Landing in a new city is as exhilarating as it is disorienting. You are tired and probably hungry. Your head is buzzing with I'm finally here. The smells and sounds are off, and you're not sure what they are telling you, but hey - at least they speak English here.
My travel to London went off without a hitch, starting at 4:10 PST and ending sometime around 13:30 GMT the next day. Four intermittently wailing babies and an angsty, teenaged seatmate threatened to derail my smooth flight, but I had came prepared with the impenetrable combination of earplugs and noise-canceling headphones and supplemented with a couple drinks and a movie to pass the time.
I arrived at London Heathrow Airport (LHR) and made my way for the Heathrow Express, a direct train to Paddington Station, the inspiration (literal location?) for the magical station in the Harry Potter books. From there, a taxi put me half a block away from my temporary home at 10a James Street, London, right across from the Covent Garden Tube stop. Managing to stay awake for the rest of the day day, I wandered the Covent Garden neighborhood in search of food, coffee, shampoo, a British SIM card, and a few other essentials.
And I got horribly, mind-bogglingly, helplessly lost.
I thought I had a vague sense of direction from the taxi ride in. Out the door, turn right, straight for a while, remember the corner shops to get back. Good plan, poor execution. I passed people handing out soap samples at least four times. I looked down every corner, straining to see the familiar Underground sign that would mark my street. Nothing. After a couple hours wandering within the same 2 square blocks, I finally took the right series of random turns and ended up back at the intersection where I'd been dropped off. Whew.
I would later learn that streets here are not only lacking any meaningful labels or signage - they meet at non-right angles, change direction mid-street without meeting another street, and generally meander drunkenly in non-ordinal directions. Also, I learned if you attempt to trust your sense of direction in a new city after about 4 hours of sleep in the last 48, you're going to have a bad time.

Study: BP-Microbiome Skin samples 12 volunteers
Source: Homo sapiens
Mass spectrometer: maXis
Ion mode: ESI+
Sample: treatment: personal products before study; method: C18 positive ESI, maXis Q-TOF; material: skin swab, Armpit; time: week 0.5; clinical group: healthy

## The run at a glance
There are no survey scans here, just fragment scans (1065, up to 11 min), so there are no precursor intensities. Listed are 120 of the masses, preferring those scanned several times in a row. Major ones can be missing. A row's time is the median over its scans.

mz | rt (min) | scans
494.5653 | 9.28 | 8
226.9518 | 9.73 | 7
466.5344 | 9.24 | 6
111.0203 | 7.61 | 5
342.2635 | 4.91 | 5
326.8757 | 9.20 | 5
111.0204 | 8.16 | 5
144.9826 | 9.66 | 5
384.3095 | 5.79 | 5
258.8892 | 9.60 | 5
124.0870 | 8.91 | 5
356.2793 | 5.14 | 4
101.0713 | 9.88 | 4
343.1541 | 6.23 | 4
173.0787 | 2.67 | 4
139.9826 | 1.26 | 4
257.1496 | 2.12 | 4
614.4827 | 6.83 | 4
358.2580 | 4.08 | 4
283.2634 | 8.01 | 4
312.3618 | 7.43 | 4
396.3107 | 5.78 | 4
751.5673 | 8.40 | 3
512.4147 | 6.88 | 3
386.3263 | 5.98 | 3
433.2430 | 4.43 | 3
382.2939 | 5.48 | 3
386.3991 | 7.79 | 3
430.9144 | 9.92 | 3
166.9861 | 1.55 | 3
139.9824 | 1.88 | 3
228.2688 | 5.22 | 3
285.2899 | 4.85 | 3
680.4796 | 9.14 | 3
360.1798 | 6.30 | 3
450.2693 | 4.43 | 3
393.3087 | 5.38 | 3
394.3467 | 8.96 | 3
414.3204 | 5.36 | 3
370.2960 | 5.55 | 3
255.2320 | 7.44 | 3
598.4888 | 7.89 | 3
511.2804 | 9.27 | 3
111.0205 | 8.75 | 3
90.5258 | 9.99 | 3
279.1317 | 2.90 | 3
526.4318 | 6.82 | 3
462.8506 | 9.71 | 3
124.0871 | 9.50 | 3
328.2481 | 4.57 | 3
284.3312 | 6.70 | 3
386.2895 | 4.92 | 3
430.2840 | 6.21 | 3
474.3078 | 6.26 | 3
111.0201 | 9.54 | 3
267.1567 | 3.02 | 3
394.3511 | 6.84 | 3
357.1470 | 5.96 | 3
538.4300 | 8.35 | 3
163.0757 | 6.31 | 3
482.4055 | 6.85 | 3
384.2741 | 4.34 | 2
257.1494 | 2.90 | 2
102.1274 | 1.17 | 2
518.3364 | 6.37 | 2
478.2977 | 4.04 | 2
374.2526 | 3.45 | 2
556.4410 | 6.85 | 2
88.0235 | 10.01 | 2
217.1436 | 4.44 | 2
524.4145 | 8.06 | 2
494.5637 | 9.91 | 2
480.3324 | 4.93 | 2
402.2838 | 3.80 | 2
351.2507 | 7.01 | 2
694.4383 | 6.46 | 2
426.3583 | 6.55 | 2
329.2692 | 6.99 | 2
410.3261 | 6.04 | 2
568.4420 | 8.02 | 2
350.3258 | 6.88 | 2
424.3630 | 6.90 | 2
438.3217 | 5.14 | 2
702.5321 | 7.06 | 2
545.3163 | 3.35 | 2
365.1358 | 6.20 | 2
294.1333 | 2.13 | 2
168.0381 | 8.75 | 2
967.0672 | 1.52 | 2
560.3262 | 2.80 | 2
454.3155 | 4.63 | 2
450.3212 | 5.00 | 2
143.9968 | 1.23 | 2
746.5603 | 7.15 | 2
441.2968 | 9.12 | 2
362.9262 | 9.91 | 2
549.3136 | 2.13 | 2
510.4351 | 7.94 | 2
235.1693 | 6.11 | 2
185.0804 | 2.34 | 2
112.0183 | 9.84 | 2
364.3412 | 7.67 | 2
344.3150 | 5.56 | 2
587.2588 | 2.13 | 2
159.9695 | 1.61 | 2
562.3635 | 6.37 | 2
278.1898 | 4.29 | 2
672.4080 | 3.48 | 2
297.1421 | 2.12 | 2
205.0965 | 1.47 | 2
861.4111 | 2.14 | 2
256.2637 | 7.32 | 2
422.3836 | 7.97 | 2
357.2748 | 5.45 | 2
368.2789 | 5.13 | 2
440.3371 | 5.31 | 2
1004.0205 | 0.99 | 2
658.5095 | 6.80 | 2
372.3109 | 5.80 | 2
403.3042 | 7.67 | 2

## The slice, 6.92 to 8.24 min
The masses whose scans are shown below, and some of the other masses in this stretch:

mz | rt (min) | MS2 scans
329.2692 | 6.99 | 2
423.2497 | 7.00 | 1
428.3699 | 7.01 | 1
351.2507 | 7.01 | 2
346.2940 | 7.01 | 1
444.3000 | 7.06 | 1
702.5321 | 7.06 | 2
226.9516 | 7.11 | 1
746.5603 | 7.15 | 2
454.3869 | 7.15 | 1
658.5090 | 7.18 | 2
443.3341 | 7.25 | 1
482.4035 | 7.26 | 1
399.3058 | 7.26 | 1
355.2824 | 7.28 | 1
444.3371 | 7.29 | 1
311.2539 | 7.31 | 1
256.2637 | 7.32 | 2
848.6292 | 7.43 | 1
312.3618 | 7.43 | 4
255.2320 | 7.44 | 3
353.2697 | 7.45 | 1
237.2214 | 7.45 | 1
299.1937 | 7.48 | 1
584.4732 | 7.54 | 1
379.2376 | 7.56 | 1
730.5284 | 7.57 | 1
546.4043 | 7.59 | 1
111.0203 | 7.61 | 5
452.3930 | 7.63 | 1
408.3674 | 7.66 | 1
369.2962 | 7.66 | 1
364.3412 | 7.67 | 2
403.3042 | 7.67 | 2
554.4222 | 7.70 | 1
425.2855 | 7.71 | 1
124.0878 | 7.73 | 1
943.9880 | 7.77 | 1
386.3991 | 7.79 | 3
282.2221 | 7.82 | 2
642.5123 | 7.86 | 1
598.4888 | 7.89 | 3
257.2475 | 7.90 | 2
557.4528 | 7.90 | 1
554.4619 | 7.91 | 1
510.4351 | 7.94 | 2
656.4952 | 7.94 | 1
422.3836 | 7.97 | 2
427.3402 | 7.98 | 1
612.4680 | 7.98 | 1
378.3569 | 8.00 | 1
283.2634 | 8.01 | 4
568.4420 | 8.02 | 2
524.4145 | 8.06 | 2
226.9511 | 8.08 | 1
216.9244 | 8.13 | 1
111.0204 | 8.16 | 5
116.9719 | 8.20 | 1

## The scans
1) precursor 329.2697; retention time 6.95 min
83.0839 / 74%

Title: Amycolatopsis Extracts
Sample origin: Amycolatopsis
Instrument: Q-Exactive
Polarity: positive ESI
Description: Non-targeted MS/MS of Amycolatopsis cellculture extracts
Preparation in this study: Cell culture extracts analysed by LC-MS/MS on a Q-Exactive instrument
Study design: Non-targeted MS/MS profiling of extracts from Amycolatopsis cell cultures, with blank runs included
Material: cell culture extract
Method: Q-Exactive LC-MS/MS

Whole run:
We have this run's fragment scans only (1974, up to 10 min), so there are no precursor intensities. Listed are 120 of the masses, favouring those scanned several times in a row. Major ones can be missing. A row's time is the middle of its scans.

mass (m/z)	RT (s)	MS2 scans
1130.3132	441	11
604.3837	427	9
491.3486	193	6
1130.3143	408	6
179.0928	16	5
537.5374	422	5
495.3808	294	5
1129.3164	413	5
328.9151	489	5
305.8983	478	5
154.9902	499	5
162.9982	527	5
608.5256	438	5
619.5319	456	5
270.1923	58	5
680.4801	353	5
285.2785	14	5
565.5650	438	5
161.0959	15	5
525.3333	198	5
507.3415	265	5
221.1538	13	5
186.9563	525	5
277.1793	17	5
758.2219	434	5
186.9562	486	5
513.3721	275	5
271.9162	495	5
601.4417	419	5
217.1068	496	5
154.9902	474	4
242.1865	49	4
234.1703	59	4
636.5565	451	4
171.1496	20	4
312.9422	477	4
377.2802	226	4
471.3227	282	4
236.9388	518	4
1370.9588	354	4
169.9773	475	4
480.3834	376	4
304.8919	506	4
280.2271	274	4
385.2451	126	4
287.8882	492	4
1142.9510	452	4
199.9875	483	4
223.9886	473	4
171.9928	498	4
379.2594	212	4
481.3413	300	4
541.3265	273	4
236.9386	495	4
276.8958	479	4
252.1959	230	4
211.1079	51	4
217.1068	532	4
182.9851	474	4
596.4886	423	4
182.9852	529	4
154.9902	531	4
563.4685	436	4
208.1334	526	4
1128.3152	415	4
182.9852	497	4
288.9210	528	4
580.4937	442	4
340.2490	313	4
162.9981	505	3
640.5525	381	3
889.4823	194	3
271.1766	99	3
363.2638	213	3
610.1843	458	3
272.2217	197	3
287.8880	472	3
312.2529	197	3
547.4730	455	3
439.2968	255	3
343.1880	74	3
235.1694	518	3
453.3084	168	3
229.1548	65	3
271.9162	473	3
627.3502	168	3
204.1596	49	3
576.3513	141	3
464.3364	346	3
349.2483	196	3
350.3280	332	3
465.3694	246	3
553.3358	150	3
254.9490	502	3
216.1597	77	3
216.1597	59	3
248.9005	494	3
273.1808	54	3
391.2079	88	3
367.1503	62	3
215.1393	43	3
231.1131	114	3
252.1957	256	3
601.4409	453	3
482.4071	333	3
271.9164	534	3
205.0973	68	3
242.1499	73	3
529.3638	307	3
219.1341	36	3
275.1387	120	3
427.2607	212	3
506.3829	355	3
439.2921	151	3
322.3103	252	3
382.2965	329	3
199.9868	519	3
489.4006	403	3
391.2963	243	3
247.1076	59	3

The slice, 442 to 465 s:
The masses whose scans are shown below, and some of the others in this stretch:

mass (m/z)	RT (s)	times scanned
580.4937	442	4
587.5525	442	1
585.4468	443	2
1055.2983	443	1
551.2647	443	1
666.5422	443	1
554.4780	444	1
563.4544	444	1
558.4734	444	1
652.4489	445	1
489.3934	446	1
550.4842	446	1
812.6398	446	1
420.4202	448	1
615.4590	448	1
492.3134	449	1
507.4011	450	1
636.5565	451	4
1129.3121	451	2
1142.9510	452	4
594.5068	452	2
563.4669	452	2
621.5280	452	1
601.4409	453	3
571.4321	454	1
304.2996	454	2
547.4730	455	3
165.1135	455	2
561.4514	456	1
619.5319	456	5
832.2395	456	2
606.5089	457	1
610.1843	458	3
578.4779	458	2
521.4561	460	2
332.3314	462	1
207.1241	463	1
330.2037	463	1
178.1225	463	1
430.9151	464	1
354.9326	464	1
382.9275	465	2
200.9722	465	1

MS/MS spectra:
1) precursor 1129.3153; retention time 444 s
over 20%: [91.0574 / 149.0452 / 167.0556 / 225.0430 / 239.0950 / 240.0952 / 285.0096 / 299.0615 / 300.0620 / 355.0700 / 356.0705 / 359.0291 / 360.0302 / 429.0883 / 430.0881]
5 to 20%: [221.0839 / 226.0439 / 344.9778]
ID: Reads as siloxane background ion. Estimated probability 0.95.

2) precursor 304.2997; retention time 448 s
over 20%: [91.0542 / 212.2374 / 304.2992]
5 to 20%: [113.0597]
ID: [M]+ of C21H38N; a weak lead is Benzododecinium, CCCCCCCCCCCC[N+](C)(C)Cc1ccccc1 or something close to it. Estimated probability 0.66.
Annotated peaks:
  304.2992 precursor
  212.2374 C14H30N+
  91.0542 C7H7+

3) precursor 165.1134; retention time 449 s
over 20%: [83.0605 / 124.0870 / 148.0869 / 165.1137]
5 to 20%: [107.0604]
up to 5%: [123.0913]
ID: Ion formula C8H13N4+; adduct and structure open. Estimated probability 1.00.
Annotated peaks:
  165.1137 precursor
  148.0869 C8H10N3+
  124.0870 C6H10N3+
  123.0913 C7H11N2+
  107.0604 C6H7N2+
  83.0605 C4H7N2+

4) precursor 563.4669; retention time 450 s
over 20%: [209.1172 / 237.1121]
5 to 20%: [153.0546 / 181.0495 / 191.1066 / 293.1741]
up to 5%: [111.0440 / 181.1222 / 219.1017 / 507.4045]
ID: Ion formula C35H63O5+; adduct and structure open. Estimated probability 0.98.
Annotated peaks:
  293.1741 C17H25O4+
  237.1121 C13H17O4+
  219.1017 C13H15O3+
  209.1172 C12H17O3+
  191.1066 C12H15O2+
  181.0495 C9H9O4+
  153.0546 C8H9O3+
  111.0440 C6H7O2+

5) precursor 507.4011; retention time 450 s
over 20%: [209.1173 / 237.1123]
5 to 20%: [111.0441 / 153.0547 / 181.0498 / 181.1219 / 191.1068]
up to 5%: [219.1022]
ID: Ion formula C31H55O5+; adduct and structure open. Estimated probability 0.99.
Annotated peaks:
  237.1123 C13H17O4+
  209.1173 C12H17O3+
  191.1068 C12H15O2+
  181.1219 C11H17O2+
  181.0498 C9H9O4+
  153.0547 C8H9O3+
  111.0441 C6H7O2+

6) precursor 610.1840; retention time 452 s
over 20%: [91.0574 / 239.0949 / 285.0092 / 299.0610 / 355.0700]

I ate a meat pie for dinner at the pub directly below our flat the first night. It was about as bad as it sounds.
In the days following, I generally settled in nicely, buying a bike, joining a climbing gym in a castle, and (slowly) finding where to purchase things like food and shoes that don't have holes in them. Freezing temperatures plus running shoes was a bad idea, and I take full responsibility.
The jetlag was miserable for the first week, but by far the hardest adjustment has been that I now live mostly alone, not with 7+ housemates whose company I enjoyed even more than I realized. These compounded one another, as the hour or two of sleeplessness in the middle of the night left me feeling more alone than I've felt in a very long time. My friends are awesome, and they deserve to be missed greatly.
After that, the logistics of biking on the left side of the street were surprisingly disorienting at first. Although I am now a proud ambi-turner, it took me days to work up the courage to turn right - I would just dismount and go through a crosswalk instead.
And as opposed to avocados the size of mangoes, my experience with British cuisine has been less than inspiring. It tends to be gravy-soaked, bland, fatty, and devoid of anything that grew in the ground or on a tree. Ethnic food is somewhat better, but I think I've been to a grand total of one restaurant that would manage to stay open longer than a couple months in the Bay Area.
Nevertheless, London is starting to win me over. Her people are warm and friendly, and her streets are packed densely with new opportunities and a charm that only the old world can genuinely deliver. Yes - this will be a magnificent place to call home for a year.